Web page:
In the latter half of the 20th century, Baltimore’s economy transitioned from a goods-producing one, dominated by steelmaking, shipbuilding, auto production and other heavy industries, to one entailing the provision of services. Some of us began to call it the “Eds, Meds, and Feds” economy, referring to the significant impact of our major educational institutions, our hospitals and other health care facilities, and the heavy presence of agencies of the federal government in the city and the wider region.
These Eds, Meds, and Feds remain the dominant feature of our local economy today. Institutions such as Johns Hopkins University and its hospital system, the University of Maryland and its professional schools located in the heart of Baltimore City’s downtown, along with other colleges and universities, provide tens of thousands of local jobs. Johns Hopkins alone accounted for $3.18 billion in research and development spending in fiscal year 2021, leading the nation, according to the latest annual report of the National Science Foundation on higher education.
Beyond carrying out their primary missions of providing educational services, offering health care, and carrying out research, these institutions have another role as anchor institutions in their surrounding communities.
The University of Pennsylvania’s Institute for Urban Research has placed a spotlight on the role of anchor institutions. They define anchor institutions as “entities having a large stake in a city, usually through a combination of internal missions and landownership. They also have important economic impacts due to their employment, revenue-garnering and spending patterns. As entities consuming sizable amounts of land, they have an important presence in cities and their neighborhoods.”
And with that important presence, exactly what type of relationship should these institutions have within their respective communities? In Baltimore that takes a variety of forms.
The University of Maryland, Baltimore, which includes the schools of law, medicine, nursing, pharmacy, and social work, established an Office of Community Engagement. With a view towards the communities in West Baltimore that border the UMB campus, OCE develops university-wide partnerships with a variety of stakeholders.
They include local K-12 public schools, community organizations, nonprofits, and local businesses. It also assists UMB’s professional schools with coordinating community engagement initiatives. Additionally, OCE coordinates faculty, staff, and student volunteer and service-learning initiatives to respond to needs identified by community partners.
The University has a new physical presence in its Poppleton Street Community Engagement Center. CEC describes itself as a place “where neighbors of all ages come to engage in free quality programs, services, supports, trainings, and activities. Our aim is to provide a safe environment that supports the empowerment of our neighbors while strengthening the neighborhoods of West Baltimore. With this newly renovated space, the CEC is even better equipped to reach and serve more people as we work toward our goal of improving the health and well-being of our neighbors.”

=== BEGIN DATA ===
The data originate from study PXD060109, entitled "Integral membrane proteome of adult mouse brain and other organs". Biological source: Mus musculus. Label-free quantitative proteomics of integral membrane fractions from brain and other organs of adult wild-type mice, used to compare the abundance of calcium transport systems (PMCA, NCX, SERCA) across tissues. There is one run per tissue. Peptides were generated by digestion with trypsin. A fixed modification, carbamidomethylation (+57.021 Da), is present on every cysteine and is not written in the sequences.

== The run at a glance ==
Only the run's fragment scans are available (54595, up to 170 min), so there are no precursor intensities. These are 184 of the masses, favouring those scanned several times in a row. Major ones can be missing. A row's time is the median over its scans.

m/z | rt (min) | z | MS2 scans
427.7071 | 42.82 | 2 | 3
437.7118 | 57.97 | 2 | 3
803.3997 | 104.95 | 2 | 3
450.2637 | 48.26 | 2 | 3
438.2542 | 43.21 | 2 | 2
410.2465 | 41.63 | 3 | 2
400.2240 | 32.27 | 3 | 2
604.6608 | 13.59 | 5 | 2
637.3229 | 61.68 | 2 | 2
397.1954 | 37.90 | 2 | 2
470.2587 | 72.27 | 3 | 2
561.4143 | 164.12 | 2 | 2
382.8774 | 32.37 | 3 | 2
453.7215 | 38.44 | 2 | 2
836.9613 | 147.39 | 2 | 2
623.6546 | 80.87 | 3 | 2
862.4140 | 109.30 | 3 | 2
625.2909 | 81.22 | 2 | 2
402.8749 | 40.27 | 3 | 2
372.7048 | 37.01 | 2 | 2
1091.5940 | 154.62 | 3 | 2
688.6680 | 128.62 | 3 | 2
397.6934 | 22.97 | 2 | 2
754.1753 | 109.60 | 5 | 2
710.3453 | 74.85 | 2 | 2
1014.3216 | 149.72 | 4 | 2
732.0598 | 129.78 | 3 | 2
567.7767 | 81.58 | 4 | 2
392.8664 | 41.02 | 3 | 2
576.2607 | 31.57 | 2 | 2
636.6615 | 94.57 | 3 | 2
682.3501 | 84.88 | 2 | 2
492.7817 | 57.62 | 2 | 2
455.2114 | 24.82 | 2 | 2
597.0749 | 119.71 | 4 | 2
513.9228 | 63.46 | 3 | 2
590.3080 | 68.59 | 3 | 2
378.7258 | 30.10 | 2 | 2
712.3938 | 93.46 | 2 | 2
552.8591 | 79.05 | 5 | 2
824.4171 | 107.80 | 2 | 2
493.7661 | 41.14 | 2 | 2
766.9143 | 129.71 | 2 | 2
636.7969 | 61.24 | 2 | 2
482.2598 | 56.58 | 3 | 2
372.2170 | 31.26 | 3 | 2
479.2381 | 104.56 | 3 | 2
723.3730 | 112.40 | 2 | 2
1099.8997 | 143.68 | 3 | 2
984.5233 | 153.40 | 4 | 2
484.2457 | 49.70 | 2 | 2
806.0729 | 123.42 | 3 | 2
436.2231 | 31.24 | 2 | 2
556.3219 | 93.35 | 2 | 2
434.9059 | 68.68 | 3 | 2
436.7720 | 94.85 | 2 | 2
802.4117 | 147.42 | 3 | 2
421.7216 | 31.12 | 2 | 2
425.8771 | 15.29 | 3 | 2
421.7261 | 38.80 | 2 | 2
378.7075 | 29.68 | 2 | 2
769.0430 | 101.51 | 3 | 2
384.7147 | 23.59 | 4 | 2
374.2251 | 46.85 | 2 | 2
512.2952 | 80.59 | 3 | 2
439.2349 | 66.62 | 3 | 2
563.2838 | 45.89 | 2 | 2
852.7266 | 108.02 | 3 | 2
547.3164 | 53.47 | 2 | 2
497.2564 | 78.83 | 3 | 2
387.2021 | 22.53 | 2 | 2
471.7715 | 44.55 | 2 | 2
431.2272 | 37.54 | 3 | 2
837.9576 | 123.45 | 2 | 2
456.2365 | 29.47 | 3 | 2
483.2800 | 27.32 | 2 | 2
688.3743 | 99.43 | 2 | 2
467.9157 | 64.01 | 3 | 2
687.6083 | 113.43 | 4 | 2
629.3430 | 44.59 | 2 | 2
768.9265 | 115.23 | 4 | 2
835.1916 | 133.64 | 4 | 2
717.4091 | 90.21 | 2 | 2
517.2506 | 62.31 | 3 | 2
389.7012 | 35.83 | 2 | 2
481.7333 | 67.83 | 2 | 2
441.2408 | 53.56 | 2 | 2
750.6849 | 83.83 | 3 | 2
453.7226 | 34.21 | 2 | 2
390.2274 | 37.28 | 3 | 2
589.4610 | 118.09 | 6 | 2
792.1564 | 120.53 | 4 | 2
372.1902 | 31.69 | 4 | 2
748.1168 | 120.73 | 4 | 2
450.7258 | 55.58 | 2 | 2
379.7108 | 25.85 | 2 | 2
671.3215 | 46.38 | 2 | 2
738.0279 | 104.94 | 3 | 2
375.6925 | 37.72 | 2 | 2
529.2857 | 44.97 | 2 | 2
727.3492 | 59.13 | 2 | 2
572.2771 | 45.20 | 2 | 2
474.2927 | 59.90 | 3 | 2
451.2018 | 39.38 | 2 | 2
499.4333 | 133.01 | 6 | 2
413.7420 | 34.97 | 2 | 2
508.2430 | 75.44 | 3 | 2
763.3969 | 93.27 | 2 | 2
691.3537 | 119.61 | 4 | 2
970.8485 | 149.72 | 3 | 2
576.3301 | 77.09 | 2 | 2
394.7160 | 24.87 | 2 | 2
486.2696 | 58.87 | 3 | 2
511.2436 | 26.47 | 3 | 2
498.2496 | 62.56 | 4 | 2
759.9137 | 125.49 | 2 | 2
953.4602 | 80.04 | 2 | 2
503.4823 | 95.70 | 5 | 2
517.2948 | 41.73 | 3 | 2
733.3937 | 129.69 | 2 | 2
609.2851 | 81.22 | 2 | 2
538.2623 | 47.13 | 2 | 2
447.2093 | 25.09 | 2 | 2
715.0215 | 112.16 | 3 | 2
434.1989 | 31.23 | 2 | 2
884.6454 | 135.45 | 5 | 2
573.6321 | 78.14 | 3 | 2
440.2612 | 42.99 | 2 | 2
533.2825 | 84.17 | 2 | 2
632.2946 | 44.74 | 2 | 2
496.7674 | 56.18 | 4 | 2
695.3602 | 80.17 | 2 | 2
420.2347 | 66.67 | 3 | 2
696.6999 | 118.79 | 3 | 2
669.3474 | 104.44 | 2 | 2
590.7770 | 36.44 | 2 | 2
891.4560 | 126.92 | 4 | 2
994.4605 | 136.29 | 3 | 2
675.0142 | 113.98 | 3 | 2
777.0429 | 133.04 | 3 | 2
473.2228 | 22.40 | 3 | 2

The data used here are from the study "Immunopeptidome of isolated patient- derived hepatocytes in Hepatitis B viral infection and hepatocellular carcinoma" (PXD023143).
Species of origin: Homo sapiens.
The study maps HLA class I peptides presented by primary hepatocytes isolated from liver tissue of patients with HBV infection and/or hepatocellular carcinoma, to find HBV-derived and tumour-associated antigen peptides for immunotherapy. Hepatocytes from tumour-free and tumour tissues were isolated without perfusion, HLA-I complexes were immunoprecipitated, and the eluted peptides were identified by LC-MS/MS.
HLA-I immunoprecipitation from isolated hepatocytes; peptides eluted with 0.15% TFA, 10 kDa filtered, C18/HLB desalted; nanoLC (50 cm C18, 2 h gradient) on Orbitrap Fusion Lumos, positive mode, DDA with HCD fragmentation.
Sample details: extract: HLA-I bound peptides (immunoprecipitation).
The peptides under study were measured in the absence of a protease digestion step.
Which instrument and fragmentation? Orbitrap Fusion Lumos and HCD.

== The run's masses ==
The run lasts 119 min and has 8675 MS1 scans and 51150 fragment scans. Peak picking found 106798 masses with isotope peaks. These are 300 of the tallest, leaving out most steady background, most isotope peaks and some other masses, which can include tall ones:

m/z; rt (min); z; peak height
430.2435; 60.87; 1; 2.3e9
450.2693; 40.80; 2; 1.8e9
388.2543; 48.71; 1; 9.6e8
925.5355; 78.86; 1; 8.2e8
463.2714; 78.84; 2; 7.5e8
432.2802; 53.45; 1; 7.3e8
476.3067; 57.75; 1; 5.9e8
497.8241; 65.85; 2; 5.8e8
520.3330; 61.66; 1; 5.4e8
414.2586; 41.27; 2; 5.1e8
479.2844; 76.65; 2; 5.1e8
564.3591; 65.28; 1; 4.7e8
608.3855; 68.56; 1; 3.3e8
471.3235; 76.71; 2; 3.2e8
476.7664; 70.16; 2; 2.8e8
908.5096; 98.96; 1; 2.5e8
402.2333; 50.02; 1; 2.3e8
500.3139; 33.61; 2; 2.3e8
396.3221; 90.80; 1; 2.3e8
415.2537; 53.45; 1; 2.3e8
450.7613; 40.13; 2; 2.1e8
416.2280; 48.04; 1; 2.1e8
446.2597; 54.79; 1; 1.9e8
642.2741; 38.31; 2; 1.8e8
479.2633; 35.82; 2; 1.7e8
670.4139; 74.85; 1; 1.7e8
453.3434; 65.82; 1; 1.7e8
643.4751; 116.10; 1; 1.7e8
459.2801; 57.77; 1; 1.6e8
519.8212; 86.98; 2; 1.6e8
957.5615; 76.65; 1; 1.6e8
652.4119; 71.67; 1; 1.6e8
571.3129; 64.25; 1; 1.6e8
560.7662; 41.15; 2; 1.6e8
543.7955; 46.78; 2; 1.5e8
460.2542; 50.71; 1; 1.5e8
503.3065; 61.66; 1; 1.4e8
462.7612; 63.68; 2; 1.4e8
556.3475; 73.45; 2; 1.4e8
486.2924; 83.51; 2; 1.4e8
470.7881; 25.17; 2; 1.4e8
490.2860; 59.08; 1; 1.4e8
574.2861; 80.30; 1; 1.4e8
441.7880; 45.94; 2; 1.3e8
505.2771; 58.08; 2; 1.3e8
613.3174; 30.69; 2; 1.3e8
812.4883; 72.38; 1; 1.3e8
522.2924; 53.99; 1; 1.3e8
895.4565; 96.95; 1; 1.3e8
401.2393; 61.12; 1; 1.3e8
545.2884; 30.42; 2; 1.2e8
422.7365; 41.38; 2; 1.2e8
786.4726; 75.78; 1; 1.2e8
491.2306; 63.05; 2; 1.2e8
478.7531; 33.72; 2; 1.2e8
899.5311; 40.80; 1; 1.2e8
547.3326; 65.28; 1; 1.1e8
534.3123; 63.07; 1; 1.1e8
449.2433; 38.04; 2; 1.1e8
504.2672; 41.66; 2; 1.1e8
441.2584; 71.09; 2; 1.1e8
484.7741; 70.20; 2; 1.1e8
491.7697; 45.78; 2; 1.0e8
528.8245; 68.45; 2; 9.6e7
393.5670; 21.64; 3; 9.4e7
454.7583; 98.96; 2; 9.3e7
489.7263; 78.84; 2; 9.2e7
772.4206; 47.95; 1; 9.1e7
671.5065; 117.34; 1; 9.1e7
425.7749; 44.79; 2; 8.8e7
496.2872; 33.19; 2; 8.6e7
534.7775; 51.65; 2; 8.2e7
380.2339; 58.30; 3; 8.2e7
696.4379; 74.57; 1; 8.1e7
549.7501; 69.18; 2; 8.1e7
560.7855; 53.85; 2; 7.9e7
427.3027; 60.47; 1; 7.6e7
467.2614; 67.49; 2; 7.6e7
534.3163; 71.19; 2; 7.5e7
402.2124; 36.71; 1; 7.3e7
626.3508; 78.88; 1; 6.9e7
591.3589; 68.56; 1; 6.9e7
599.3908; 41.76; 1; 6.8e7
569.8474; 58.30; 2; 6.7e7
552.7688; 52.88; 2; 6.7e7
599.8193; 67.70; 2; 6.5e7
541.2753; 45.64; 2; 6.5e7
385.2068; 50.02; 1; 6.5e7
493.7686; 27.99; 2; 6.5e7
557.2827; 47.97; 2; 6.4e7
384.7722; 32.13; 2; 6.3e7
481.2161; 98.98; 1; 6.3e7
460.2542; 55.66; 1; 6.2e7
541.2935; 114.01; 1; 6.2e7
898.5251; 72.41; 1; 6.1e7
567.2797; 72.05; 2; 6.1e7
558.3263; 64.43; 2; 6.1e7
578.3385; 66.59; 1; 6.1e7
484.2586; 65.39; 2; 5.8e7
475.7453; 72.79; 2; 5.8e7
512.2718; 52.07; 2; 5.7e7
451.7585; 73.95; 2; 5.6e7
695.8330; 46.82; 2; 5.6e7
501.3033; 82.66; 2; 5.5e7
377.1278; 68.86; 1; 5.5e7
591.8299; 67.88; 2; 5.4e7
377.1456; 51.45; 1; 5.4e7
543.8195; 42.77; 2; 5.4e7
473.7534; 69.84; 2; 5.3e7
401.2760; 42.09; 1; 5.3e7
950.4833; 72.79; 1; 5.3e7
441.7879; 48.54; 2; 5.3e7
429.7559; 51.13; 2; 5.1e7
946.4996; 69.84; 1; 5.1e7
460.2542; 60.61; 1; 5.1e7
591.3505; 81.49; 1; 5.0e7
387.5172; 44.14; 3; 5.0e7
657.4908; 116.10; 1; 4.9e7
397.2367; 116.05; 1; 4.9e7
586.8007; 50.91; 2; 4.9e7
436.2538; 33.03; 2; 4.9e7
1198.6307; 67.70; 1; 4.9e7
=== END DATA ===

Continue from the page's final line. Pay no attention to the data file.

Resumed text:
Johns Hopkins has its HopkinsLocal initiative. Set in motion after the urban unrest in 2015, the university and hospital system set goals for hiring locally, expanding opportunities for local minority- and women-owned businesses, and widening its net to establish relationships with city-based vendors, in particular those in the construction field.
In a report issued three years after setting initial goals to “ Build Hire Buy” locally, Hopkins reported that it had exceeded the goals set by the institution. The university and health system had hired more than a thousand city residents, spent $54 million more with local vendors over the 2015 baseline levels, and had made more construction-related contracting opportunities for minorities and women.
When Morgan State University’s President David Wilson first came to Baltimore a little over a decade ago, the sad state of neighborhood shopping opportunities near the Morgan campus was evident to him. The Northwood shopping center, the site of civil rights protests in the 1950s and 1960s, in recent decades had experienced a steep decline.
Wilson made it a mission to revitalize the area. After a long process and with a lead role by the developer, MCB Real Estate, Northwood Commons is providing new vitality for the area with a 30,000 square foot Lidl supermarket, a Barnes and Noble campus bookstore, a Fulton Bank branch, along with other retail and restaurants.
These institutions and others, whether it’s Loyola University, with its long-term involvement with the communities in the York Road Corridor, or Coppin State University, which just celebrated the opening of its new $45.8 million College of Business building along West North Avenue, recognize that their missions include operating in ways that extend well beyond the extent of their campus footprints and that will enhance the lives of their neighbors.
Joe Nathanson is the retired principal of Urban Information Associates, a Baltimore-based economic and community development consulting firm. He can be contacted at [email protected]